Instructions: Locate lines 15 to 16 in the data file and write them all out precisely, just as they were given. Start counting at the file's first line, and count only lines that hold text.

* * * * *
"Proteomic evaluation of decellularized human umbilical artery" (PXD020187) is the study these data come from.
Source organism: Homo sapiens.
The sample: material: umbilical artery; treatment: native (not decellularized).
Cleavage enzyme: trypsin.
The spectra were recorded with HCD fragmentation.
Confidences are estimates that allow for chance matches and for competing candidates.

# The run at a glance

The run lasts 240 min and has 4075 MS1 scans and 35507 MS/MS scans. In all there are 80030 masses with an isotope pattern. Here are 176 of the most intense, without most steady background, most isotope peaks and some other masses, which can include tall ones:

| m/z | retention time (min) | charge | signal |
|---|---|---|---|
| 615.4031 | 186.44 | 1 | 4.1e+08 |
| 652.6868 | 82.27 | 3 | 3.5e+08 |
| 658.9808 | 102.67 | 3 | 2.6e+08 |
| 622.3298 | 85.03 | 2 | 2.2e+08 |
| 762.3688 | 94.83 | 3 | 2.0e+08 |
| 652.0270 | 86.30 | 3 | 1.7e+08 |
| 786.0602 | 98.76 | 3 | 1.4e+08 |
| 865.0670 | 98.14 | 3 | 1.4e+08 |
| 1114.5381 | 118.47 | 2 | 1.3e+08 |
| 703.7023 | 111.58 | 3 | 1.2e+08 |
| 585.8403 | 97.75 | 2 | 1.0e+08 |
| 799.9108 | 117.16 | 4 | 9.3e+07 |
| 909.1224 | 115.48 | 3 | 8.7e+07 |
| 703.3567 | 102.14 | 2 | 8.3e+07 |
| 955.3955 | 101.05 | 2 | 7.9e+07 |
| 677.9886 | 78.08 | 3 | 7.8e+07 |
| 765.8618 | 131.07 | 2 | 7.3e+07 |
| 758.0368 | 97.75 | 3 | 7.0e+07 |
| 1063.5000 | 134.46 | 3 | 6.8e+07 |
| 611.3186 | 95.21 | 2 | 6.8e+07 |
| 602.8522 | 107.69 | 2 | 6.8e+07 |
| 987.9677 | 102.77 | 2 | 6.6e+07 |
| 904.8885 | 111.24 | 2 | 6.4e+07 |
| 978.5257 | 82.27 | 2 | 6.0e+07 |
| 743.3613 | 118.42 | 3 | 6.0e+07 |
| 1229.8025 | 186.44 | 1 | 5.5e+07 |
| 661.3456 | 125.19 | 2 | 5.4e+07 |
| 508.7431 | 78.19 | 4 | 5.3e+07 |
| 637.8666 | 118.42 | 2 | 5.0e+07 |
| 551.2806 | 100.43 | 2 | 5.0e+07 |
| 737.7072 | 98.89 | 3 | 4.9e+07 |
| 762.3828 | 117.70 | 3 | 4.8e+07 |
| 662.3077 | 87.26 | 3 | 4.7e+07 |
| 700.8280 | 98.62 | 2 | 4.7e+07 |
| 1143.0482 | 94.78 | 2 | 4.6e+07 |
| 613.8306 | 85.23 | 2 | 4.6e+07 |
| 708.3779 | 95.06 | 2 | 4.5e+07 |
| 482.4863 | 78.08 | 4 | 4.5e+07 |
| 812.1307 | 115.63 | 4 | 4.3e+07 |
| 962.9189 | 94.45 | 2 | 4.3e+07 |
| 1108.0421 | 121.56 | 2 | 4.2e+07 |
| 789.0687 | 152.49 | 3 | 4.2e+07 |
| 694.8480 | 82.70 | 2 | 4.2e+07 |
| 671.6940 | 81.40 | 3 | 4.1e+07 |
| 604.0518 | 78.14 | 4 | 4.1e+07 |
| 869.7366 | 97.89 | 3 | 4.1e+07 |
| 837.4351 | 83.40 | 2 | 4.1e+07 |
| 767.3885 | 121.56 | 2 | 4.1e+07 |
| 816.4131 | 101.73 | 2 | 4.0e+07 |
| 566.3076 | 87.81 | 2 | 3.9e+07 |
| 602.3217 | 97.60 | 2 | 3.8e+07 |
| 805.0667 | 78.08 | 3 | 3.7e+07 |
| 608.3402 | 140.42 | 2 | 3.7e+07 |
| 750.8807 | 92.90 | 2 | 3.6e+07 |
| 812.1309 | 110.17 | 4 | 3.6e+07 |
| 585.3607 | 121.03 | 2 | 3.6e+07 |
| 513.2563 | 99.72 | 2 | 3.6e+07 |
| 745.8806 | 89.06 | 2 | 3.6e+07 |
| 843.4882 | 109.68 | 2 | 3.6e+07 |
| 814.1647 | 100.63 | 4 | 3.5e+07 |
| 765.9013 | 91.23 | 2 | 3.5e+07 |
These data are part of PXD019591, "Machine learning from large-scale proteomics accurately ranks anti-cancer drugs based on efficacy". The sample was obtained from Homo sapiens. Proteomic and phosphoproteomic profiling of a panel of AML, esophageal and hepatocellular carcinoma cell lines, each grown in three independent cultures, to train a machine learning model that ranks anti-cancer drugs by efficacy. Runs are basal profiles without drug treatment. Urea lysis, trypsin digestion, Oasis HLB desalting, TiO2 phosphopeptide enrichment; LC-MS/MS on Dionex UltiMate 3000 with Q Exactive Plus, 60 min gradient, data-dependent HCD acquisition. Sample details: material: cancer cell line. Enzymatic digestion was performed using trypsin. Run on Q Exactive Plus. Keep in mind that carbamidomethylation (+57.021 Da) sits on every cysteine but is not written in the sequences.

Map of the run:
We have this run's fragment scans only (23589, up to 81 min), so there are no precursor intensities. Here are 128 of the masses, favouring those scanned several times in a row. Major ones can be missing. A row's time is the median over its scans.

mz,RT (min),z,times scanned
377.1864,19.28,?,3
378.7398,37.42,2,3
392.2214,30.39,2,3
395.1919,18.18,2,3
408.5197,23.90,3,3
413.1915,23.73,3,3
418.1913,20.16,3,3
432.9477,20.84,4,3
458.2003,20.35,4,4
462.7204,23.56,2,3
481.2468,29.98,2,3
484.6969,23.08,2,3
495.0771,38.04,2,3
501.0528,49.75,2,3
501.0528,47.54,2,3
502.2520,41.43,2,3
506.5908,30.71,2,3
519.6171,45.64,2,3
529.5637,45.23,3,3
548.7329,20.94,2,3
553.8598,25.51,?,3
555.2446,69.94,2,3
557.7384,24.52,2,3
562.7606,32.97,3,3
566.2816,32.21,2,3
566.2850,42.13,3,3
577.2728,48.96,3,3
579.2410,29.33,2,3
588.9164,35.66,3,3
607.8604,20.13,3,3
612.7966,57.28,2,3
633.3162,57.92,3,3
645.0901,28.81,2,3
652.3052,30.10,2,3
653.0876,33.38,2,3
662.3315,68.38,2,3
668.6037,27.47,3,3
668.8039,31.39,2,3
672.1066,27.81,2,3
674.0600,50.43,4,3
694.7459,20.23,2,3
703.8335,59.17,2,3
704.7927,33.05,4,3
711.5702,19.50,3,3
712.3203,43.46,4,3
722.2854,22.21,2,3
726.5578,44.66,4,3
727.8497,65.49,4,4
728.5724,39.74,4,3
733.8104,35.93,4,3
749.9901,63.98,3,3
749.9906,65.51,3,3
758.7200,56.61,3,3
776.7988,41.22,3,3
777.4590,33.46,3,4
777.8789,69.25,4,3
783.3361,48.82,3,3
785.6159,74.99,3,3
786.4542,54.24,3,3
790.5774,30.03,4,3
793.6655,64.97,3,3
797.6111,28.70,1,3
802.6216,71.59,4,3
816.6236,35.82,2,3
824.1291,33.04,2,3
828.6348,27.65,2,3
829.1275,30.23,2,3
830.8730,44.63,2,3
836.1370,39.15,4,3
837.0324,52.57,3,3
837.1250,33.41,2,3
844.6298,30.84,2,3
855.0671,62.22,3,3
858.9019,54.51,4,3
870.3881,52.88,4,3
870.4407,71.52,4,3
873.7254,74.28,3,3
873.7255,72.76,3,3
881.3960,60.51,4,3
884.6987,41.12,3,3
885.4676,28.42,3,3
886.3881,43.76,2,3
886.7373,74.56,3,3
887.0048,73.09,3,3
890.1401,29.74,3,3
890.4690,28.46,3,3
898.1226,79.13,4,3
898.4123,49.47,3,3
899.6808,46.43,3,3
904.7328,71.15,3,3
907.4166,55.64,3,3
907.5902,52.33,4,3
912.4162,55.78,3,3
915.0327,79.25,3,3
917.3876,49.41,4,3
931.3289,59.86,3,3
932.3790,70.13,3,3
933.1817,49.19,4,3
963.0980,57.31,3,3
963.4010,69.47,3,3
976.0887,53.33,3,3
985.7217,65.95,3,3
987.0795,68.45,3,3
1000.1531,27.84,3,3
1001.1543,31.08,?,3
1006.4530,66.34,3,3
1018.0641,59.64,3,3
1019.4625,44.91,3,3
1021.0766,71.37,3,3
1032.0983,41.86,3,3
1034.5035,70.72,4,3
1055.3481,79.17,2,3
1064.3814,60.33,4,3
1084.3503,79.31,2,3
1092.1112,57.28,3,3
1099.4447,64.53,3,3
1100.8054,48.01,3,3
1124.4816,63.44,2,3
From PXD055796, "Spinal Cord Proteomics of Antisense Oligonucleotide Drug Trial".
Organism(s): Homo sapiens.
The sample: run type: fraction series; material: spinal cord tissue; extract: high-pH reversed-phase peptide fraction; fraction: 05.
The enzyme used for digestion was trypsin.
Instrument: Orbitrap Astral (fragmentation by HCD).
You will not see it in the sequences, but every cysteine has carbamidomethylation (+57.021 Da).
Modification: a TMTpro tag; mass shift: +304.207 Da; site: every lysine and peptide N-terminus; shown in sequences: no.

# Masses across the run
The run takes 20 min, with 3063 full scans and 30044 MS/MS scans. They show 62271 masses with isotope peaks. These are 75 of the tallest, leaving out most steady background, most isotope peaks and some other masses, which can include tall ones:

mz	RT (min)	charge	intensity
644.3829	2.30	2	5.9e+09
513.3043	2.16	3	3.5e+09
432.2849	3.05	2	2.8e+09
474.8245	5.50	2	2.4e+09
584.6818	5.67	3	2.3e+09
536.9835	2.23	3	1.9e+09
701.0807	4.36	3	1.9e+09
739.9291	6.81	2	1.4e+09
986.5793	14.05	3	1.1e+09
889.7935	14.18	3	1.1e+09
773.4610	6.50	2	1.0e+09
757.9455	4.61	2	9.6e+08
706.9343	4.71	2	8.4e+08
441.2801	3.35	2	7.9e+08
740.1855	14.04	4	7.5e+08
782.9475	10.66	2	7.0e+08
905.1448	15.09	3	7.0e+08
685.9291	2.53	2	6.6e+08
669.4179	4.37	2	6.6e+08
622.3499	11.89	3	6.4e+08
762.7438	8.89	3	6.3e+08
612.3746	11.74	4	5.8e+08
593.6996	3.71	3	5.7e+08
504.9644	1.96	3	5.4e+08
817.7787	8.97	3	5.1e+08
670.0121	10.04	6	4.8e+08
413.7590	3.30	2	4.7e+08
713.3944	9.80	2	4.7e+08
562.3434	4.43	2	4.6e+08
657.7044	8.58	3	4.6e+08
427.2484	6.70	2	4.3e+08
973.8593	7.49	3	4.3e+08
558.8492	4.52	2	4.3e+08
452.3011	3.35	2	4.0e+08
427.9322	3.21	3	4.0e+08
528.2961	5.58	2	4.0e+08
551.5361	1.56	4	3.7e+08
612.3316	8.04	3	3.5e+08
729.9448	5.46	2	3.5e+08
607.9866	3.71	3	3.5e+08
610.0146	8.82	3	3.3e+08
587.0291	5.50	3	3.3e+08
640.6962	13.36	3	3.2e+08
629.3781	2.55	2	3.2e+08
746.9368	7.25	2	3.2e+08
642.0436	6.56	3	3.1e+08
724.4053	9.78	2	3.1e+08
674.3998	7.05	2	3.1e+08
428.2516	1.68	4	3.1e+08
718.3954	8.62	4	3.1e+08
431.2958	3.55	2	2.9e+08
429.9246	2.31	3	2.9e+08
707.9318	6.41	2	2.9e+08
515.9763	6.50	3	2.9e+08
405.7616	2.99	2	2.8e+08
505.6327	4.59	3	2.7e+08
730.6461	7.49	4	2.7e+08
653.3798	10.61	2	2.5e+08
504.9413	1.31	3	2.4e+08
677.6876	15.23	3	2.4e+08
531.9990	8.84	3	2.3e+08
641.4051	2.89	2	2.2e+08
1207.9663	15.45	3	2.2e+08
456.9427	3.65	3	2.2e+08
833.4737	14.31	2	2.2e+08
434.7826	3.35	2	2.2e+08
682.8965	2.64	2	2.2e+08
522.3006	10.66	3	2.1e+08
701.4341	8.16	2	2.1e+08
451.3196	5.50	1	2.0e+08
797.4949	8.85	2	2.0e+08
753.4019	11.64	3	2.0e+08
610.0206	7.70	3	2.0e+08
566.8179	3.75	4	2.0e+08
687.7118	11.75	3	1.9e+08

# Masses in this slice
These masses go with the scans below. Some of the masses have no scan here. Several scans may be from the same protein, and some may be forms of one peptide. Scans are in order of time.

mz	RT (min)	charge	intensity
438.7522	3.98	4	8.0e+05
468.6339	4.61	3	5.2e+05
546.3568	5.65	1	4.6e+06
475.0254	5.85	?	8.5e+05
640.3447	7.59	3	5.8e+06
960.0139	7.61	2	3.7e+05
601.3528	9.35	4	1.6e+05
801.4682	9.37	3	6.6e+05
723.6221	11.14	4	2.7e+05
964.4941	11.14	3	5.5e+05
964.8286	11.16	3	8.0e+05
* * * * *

| 762.3688 | 94.83 | 3 | 2.0e+08 |
| 652.0270 | 86.30 | 3 | 1.7e+08 |